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How do we tackle this?

(113 Posts)
Crowdblundering Sun 21-May-17 16:56:06

This is not really an AIBU so apologies to the thread police grin

It's more of a WWYD.

Been with OH 8 years two of his kids we have EOW and about half of the school holidays. I love them very much and they don't remember me not being with their dad.

I have an ok relationship with his ex which deteriorated last year after I expressed concern over the state of the house and various dubious lodgers after I visited. This has been drawn a line under but we are no longer friends.

OH and ex split up when the kids were tiny, there were a lot of explosive rows and things thrown by both parties (both have told me this) and once she threw a bottle at him and he grabbed her round the throat (I am not condoning this). He went to counselling and they split not long after (they should never have married IMO).

She has always maintained that he was abusive and she felt she was in an abusive relationship to all of her friends and family and all of her susequent partners meaning that the reception by any partners to OH is always frosty (OH is not and has never been abusive towards me).

It's come out this weekend that she has told the girls (aged 10 and 12) numerous stories about their marriage and his "abuse" towards her. A lot of these stories don't tally (one involves both girls when DSD1 was 18 months old and there are two years between them).

Considering that he is "allowed" to have the kids whatever did or did not go on in their relationship is IMO in the past, not relevant to his relationship with his kids and totally inappropriate (I think mentally abusive) to be relaying to the girls (I never ever did this to my own kids about their dad).

Problem we have is that whenever OH has tackled her over something the girls have said the girls then get into trouble (and she totally ignores whatever the issue is anyway so it's a waste of time) so he can't tackle her. DD1 in particular confides in me a lot (esp since the most recent boyfriend has moved in who she hates) and I never betray her trust as I think it's important that she has people here in our home she trusts and feels are her allies (ideally everyone in both bloody homes!).

I feel so uncomfortable about this, I suggested to the girls that they just tell her (politely) that they don't want to know but am not sure what else we can do? Nothing? Or is there something else?

TheSparrowhawk Sun 21-May-17 17:02:51

Grabbing someone around the throat is considered to be a strong indicator of severe abuse and a signal that a woman is in serious danger - it can be prosecuted as attempted murder.

There are clearly issues with the mother, especially around boyfriends etc but I wouldn't assume she's lying about the abuse.

Crowdblundering Sun 21-May-17 17:05:14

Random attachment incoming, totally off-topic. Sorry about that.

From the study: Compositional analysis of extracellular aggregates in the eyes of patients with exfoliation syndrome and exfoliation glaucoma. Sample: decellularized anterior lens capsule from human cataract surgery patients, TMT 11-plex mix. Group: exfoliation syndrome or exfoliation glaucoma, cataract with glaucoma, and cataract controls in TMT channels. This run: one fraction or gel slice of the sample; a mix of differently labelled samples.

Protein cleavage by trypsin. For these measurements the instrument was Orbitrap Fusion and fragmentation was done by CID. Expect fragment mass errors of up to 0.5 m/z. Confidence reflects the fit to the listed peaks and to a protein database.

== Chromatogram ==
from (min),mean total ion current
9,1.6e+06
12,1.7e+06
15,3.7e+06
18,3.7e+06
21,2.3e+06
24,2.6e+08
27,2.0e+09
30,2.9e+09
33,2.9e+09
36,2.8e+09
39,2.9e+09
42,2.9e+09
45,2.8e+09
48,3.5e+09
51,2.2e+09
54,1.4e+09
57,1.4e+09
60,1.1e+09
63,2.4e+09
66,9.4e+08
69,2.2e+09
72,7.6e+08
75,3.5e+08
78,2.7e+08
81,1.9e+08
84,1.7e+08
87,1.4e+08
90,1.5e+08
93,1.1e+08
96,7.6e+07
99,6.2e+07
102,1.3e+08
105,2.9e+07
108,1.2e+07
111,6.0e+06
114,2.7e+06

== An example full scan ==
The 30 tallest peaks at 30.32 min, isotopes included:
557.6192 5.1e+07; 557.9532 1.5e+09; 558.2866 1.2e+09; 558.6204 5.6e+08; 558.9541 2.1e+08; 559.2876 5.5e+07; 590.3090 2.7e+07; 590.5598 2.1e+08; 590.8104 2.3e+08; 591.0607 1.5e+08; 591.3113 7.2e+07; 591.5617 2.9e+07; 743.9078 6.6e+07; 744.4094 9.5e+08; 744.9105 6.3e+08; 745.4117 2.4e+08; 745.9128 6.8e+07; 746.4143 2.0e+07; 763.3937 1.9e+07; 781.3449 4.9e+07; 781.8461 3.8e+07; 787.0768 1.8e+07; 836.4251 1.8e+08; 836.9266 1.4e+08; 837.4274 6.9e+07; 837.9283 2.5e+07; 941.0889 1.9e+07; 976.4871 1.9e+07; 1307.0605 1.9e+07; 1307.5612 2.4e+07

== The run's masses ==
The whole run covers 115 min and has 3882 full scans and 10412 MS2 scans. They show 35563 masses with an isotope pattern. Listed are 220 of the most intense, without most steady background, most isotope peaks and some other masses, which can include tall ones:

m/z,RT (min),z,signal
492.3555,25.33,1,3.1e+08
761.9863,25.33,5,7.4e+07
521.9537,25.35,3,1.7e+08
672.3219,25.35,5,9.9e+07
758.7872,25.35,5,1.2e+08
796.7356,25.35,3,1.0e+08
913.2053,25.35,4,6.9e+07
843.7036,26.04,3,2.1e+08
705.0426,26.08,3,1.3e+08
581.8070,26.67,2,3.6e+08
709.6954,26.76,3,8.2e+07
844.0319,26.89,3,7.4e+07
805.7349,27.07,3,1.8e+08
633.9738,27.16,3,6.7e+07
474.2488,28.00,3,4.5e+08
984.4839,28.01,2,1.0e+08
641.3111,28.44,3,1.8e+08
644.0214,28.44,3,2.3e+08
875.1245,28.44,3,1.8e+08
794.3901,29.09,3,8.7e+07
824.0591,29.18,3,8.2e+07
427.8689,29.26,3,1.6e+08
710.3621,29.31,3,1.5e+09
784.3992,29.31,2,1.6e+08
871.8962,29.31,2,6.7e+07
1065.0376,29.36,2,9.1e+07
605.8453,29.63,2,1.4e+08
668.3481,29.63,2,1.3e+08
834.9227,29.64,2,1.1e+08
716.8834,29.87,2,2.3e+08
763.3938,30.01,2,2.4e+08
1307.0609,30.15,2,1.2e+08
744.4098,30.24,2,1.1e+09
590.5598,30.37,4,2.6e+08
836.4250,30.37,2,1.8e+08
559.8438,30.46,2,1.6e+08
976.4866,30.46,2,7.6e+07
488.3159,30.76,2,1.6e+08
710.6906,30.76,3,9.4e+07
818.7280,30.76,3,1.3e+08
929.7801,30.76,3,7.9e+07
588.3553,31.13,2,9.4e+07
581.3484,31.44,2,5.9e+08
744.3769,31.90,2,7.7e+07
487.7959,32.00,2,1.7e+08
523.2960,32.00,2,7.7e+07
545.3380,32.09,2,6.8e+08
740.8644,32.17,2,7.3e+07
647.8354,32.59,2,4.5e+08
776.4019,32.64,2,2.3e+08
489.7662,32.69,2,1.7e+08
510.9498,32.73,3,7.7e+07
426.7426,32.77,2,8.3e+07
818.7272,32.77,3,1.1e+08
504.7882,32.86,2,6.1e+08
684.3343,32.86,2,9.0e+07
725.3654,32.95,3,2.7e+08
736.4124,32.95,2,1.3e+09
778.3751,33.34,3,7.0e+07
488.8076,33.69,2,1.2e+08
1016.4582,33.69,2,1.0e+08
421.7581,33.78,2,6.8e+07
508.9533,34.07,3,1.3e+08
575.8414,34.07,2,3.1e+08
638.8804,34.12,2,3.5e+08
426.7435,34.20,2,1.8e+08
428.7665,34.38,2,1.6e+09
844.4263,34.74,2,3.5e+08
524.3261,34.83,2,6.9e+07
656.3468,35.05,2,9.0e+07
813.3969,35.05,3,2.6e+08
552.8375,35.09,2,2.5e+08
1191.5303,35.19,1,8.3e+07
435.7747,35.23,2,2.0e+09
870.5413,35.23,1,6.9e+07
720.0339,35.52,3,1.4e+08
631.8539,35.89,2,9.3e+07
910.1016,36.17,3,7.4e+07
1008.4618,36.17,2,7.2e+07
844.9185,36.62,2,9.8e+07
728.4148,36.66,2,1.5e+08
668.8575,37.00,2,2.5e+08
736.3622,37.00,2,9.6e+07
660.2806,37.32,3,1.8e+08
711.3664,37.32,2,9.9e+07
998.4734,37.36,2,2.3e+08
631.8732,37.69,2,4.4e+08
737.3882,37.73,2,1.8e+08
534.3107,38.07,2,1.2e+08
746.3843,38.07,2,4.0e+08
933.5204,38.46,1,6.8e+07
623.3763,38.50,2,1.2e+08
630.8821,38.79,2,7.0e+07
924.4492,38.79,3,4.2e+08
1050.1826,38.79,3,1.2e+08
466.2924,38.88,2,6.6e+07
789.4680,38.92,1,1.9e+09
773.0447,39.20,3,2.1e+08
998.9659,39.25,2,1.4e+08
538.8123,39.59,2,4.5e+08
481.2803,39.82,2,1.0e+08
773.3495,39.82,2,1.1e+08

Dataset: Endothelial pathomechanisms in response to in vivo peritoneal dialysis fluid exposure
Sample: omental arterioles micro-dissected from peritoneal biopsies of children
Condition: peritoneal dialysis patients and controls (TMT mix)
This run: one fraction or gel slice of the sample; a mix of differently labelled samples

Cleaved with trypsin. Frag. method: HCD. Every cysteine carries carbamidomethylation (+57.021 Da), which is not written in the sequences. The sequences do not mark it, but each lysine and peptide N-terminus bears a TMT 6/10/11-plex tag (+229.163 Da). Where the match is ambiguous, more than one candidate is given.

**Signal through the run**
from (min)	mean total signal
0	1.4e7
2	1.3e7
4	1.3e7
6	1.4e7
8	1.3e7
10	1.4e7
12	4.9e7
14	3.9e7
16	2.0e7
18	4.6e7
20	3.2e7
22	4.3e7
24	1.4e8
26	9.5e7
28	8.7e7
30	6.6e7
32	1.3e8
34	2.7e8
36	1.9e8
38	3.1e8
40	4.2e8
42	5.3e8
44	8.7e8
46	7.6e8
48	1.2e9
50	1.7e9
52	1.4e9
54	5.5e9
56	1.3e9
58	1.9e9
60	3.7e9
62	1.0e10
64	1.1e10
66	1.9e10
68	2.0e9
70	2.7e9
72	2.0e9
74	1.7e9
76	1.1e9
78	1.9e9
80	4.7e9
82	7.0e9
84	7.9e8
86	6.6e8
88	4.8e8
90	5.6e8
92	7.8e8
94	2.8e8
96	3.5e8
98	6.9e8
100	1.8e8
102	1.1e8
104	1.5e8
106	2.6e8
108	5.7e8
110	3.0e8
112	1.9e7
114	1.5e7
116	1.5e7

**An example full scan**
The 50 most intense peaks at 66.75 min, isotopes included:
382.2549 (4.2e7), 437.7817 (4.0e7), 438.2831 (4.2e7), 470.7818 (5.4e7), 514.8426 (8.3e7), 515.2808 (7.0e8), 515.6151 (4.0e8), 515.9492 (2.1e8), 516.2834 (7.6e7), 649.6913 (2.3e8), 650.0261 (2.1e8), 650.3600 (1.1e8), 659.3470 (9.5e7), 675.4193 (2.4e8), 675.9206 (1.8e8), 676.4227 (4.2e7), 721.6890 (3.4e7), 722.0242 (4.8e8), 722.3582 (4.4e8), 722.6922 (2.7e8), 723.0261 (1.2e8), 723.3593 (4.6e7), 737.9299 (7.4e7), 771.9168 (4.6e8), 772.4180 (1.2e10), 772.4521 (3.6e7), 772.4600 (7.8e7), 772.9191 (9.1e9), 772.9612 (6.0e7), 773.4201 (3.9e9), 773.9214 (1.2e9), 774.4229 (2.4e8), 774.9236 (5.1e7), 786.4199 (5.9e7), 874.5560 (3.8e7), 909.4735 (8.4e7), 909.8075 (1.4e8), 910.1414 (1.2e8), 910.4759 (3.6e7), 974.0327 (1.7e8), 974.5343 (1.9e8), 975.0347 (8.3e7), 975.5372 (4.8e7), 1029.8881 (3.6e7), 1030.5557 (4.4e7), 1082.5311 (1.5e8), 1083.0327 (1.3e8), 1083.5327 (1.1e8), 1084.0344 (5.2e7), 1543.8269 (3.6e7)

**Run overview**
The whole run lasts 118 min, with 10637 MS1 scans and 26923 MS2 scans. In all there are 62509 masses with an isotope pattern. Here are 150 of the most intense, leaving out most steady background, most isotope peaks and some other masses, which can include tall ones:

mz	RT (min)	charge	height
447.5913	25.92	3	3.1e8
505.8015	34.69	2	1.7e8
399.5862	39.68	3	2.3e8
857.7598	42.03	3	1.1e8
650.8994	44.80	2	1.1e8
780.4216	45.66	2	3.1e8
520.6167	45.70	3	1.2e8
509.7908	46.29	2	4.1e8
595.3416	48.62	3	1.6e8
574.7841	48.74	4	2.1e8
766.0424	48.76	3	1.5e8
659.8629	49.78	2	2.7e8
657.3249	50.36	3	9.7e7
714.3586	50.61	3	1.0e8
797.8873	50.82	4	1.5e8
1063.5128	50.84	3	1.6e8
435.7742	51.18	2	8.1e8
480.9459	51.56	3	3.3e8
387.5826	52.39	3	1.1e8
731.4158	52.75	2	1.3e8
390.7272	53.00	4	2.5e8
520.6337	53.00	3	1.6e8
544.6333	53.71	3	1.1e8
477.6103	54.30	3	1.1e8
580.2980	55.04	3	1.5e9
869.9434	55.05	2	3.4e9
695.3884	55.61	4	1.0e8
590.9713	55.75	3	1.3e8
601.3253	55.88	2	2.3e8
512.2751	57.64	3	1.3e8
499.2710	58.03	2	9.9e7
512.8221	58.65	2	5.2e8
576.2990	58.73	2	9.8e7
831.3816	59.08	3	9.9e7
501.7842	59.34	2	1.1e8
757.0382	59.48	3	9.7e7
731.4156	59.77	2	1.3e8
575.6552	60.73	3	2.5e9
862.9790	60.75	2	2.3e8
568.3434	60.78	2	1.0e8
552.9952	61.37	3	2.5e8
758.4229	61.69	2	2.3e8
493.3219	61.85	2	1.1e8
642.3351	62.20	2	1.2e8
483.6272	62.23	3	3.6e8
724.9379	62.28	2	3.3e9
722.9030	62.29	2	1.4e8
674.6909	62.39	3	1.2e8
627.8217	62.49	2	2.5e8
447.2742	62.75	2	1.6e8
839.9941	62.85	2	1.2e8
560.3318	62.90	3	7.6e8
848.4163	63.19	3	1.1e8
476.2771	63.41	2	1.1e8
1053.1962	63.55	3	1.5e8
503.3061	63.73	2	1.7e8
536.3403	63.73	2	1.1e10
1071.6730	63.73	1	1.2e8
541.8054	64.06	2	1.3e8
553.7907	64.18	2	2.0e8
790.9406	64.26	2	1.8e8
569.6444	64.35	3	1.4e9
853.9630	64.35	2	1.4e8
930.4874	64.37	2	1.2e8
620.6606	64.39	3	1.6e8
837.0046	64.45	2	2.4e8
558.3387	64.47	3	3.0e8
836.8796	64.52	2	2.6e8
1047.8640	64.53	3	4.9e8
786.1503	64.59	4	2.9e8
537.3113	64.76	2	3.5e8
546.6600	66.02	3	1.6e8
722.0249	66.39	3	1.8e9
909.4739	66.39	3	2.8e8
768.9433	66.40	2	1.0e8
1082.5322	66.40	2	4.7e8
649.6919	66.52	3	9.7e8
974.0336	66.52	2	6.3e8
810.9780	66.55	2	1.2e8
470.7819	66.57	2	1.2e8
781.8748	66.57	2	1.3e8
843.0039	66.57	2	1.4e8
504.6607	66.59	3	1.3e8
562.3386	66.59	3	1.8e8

I am aware of that as I have done a lot of training in domestic abuse!

Whether is happened or not is not the issue (I know she is lying about some of the things and embellishing them as she has told me different versions).

My issue is that if she is happy for us the have the kids and feels they are safe here why is she filling their little heads with all the shit about their dad? What does it actually achieve?

Trifleorbust Sun 21-May-17 17:16:53

I don't think you are entitled to police what she tells her children about their father's actions to be honest. If she is lying, she is obviously out of order for lying.

Birdsgottaf1y Sun 21-May-17 17:20:42

It doesn't achieve anything.

Is it possibly being prompted by the new boyfriend? It is a form of emotional abuse. Both you and your DH need to recognise that his children are now in an abusive situation.

How you react is to talk to the girls and respond to their questions,without criticising their Mum.

Things aren't going to get any better for them, so you need to be someone that they can totally trust.

It makes a massive difference if a child has someone in their life who recognises what is going on and helps them to process it, even if they can't (yet) remove them fromthe situation.

Crowdblundering Sun 21-May-17 17:22:43

Even if it's actually mentally abusive to them (and not true!).

I just think it's terrible to tell children adult stuff that they do not need to know. They obviously didn't know whether to believe her as they told OH.

It's like a competition, to be the favourite parent - and blame an entire marriage breakdown on the other person and get the kids to take "sides".

Crowdblundering Sun 21-May-17 17:24:13

It has got worse since the new BF yes - her and OH fell out a few weeks ago and she showed the kids all the text messages hmm

Birdsgottaf1y Sun 21-May-17 17:25:19

""I don't think you are entitled to police what she tells her children about their father's actions to be honest""

Children below teenage shouldn't yet be told about domestic abuse that happened, unless they start the conversation because they have memories of things.

They particularly don't need to know, if the Mother has been happy for unsupervised contact to take place regularly for years and they have a solid relationship with the other Parent.